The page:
Soboriane. Stargorodskaia khronika [Cathedral Folk. Chronicle of Stargorod].

Moscow, University Press, March - July 1872.

3 vols., 8vo; occasional light browning, but a very good copy in Russian contemporary half sheep and marbled boards, spines lettered gilt, spines rubbed and with some minor repairs; the original blue printed wrappers bound in; stamp of the Library of the Odessa Institute to title-page and first leaf of text in each volume.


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The first appearance in print of all five parts of Leskov’s best known novel (or ‘chronicle’ as he preferred to call it), Cathedral Folk, published in instalments, between March and July 1872, in Russkii Vestnik. It first appeared in book form later the same year. In 1867 Leskov had begun publishing the cluster of works which eventually, in altered and somewhat truncated form, became Cathedral Folk. The work provides a sympathetic picture of the life of the provincial Orthodox clergy, seemingly under attack from all directions. ‘The hero, Father Savely Tuberozov [a character admired by Dostoevsky], is one of the most attractive portraits in Russian literature of an Orthodox clergyman’ (Terras).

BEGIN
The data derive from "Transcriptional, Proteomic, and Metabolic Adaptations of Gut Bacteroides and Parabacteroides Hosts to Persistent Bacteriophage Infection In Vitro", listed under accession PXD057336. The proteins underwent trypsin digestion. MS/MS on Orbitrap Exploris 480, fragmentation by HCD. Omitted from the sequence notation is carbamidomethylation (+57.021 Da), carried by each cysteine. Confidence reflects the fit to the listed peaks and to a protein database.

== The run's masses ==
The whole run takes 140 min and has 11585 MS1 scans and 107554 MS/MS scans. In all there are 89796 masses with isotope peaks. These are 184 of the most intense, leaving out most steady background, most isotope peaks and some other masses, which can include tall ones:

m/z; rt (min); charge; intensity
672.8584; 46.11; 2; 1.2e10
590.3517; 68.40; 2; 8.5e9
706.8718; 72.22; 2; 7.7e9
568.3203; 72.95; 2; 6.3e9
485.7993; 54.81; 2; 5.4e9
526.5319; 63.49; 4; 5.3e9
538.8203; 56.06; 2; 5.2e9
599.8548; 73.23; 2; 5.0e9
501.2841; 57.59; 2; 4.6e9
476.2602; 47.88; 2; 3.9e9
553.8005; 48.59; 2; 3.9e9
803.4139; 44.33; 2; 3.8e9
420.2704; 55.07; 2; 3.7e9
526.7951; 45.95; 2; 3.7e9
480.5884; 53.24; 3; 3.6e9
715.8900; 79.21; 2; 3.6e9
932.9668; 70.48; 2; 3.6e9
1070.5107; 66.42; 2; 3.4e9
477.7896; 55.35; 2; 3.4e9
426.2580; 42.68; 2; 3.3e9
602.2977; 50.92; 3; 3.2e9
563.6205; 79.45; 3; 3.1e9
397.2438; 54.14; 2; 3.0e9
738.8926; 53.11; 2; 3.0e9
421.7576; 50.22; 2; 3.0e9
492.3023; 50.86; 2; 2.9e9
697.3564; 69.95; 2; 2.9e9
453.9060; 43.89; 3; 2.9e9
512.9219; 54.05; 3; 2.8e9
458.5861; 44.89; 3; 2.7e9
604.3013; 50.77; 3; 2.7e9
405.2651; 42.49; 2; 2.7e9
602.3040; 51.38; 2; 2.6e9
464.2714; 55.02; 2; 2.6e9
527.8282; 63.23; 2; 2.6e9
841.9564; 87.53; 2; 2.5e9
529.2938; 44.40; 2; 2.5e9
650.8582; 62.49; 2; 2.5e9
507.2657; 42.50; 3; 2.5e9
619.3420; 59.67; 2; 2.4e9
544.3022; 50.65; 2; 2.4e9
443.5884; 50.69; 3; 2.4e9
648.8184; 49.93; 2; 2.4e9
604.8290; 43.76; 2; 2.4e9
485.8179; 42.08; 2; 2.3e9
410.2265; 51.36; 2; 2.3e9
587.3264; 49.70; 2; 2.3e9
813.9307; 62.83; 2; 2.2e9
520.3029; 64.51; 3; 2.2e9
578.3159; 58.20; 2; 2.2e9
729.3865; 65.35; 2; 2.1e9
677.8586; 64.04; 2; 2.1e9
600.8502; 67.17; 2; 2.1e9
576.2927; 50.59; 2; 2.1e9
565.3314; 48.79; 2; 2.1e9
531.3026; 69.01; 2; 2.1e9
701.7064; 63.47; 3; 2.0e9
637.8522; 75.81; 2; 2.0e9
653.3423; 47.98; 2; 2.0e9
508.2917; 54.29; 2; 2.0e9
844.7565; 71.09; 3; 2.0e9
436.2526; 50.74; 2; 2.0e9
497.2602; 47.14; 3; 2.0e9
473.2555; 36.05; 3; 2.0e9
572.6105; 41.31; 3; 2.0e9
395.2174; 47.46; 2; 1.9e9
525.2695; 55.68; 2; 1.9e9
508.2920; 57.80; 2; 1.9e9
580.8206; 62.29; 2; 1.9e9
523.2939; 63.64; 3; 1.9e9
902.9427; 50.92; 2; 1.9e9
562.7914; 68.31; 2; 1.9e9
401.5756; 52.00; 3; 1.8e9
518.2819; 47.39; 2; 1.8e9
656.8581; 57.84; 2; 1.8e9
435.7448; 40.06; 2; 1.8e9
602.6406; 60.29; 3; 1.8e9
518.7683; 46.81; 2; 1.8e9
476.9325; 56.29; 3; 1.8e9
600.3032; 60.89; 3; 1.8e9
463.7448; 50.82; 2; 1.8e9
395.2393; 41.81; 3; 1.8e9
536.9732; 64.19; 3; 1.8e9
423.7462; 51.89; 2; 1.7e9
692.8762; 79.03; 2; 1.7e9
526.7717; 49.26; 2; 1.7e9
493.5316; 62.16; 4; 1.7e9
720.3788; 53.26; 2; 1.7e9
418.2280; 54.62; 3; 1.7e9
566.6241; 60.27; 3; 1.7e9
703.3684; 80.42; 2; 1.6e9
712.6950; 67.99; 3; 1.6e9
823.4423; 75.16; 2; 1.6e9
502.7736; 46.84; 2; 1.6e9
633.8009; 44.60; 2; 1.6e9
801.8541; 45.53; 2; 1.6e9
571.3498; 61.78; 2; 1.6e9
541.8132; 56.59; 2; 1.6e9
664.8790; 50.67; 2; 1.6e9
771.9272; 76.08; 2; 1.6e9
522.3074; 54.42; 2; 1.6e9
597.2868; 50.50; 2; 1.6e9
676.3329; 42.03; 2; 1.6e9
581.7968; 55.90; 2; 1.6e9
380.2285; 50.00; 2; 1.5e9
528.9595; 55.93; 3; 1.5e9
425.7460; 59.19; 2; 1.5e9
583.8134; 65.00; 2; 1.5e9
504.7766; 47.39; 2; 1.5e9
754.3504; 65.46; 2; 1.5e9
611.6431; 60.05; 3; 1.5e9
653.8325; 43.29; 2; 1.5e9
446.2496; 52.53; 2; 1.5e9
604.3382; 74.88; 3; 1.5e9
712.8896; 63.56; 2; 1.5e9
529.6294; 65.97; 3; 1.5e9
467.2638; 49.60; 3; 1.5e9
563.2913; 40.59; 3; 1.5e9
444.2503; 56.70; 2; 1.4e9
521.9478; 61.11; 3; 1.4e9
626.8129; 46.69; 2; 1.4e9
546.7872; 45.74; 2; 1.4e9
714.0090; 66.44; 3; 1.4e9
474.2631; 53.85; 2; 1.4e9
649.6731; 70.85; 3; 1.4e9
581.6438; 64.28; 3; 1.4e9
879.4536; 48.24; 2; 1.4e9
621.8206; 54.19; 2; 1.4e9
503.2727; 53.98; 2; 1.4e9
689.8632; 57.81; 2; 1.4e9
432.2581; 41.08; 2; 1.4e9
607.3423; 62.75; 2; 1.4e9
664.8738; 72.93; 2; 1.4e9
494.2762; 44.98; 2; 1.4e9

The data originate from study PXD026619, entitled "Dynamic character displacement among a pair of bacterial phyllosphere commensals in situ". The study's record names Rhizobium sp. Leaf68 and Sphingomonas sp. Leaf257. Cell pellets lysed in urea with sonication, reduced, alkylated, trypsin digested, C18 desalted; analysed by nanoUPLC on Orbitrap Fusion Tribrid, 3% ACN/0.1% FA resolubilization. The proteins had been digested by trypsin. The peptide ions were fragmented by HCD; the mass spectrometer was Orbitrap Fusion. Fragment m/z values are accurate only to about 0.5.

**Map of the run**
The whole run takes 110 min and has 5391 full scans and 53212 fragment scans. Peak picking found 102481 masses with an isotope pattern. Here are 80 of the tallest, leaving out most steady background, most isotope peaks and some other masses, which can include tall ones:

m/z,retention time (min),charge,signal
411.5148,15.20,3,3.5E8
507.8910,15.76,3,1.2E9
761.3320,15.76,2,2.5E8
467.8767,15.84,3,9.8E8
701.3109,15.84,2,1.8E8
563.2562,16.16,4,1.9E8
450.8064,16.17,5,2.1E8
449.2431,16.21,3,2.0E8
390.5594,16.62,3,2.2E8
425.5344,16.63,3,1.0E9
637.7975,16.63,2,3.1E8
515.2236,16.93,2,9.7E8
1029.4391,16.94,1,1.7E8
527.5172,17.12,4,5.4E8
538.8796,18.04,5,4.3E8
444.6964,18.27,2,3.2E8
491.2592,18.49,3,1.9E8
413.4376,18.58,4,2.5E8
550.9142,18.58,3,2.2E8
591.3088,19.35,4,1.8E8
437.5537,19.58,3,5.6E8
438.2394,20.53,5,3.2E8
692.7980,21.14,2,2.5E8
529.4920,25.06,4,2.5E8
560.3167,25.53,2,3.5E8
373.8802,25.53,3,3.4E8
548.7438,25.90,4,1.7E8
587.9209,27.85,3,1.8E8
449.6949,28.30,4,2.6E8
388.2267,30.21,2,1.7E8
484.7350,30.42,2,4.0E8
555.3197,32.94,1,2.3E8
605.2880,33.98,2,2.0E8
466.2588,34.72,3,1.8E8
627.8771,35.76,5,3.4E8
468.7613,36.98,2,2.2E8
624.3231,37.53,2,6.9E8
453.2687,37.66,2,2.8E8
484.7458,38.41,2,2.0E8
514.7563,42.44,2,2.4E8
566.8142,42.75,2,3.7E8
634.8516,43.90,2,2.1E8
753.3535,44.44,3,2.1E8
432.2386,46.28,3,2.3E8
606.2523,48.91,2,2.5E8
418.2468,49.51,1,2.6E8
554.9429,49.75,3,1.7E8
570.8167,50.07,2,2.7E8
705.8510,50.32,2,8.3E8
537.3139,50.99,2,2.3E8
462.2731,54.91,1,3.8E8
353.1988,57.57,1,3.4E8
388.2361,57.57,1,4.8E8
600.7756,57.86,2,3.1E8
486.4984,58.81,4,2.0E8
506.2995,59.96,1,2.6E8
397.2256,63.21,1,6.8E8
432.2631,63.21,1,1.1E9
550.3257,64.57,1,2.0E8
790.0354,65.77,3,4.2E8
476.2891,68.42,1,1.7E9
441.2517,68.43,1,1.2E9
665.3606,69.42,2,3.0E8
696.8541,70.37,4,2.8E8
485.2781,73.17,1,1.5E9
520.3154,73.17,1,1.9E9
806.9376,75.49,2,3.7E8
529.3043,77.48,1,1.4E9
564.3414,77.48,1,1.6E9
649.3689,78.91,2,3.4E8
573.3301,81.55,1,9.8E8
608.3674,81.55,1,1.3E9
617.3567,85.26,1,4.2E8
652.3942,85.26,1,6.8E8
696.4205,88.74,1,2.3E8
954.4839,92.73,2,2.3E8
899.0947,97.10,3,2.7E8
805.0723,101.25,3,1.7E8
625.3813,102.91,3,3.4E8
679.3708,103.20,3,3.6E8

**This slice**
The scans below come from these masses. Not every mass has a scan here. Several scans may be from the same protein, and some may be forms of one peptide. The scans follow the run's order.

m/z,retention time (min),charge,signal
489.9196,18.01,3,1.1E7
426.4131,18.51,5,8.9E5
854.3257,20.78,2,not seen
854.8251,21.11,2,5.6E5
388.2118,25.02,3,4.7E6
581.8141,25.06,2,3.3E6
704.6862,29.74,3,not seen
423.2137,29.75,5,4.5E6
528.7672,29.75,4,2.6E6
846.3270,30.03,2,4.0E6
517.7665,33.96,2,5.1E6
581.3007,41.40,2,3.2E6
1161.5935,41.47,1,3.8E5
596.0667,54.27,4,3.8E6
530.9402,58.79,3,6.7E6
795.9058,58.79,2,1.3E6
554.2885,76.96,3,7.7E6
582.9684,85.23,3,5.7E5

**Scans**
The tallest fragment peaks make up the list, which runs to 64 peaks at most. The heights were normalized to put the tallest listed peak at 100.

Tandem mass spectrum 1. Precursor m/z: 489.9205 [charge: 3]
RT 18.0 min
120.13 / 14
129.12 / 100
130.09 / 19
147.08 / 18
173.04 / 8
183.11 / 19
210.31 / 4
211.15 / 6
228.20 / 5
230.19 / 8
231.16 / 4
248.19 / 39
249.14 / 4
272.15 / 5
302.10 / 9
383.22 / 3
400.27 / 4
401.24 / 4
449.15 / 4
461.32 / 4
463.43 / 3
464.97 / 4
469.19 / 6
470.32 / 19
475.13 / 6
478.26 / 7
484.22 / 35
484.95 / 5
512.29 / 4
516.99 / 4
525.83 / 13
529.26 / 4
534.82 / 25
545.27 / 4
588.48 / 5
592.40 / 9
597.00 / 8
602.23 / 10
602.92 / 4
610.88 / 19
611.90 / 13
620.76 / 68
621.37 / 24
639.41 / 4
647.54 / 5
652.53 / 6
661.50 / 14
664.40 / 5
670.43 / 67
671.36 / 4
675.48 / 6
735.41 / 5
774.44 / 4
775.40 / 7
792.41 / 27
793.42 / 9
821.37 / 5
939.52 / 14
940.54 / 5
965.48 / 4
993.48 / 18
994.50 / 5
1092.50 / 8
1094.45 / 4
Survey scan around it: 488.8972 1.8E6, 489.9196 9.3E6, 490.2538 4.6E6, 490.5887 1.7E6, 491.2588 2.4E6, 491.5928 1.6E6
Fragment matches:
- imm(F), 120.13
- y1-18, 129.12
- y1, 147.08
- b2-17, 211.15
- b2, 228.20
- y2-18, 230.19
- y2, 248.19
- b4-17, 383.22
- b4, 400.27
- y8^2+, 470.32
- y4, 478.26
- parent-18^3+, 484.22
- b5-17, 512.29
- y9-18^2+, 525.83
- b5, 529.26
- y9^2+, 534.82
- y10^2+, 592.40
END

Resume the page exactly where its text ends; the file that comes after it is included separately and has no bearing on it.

Russkii Vestnik [Russian Herald], 1856 – 1906, was one of the most important literary monthly journals in 19th-century Russia. Anna Karenina, Fathers and Sons, all Dostoevsky’s major novels, and many more, were published in Russkii Vestnik before they appeared in book form.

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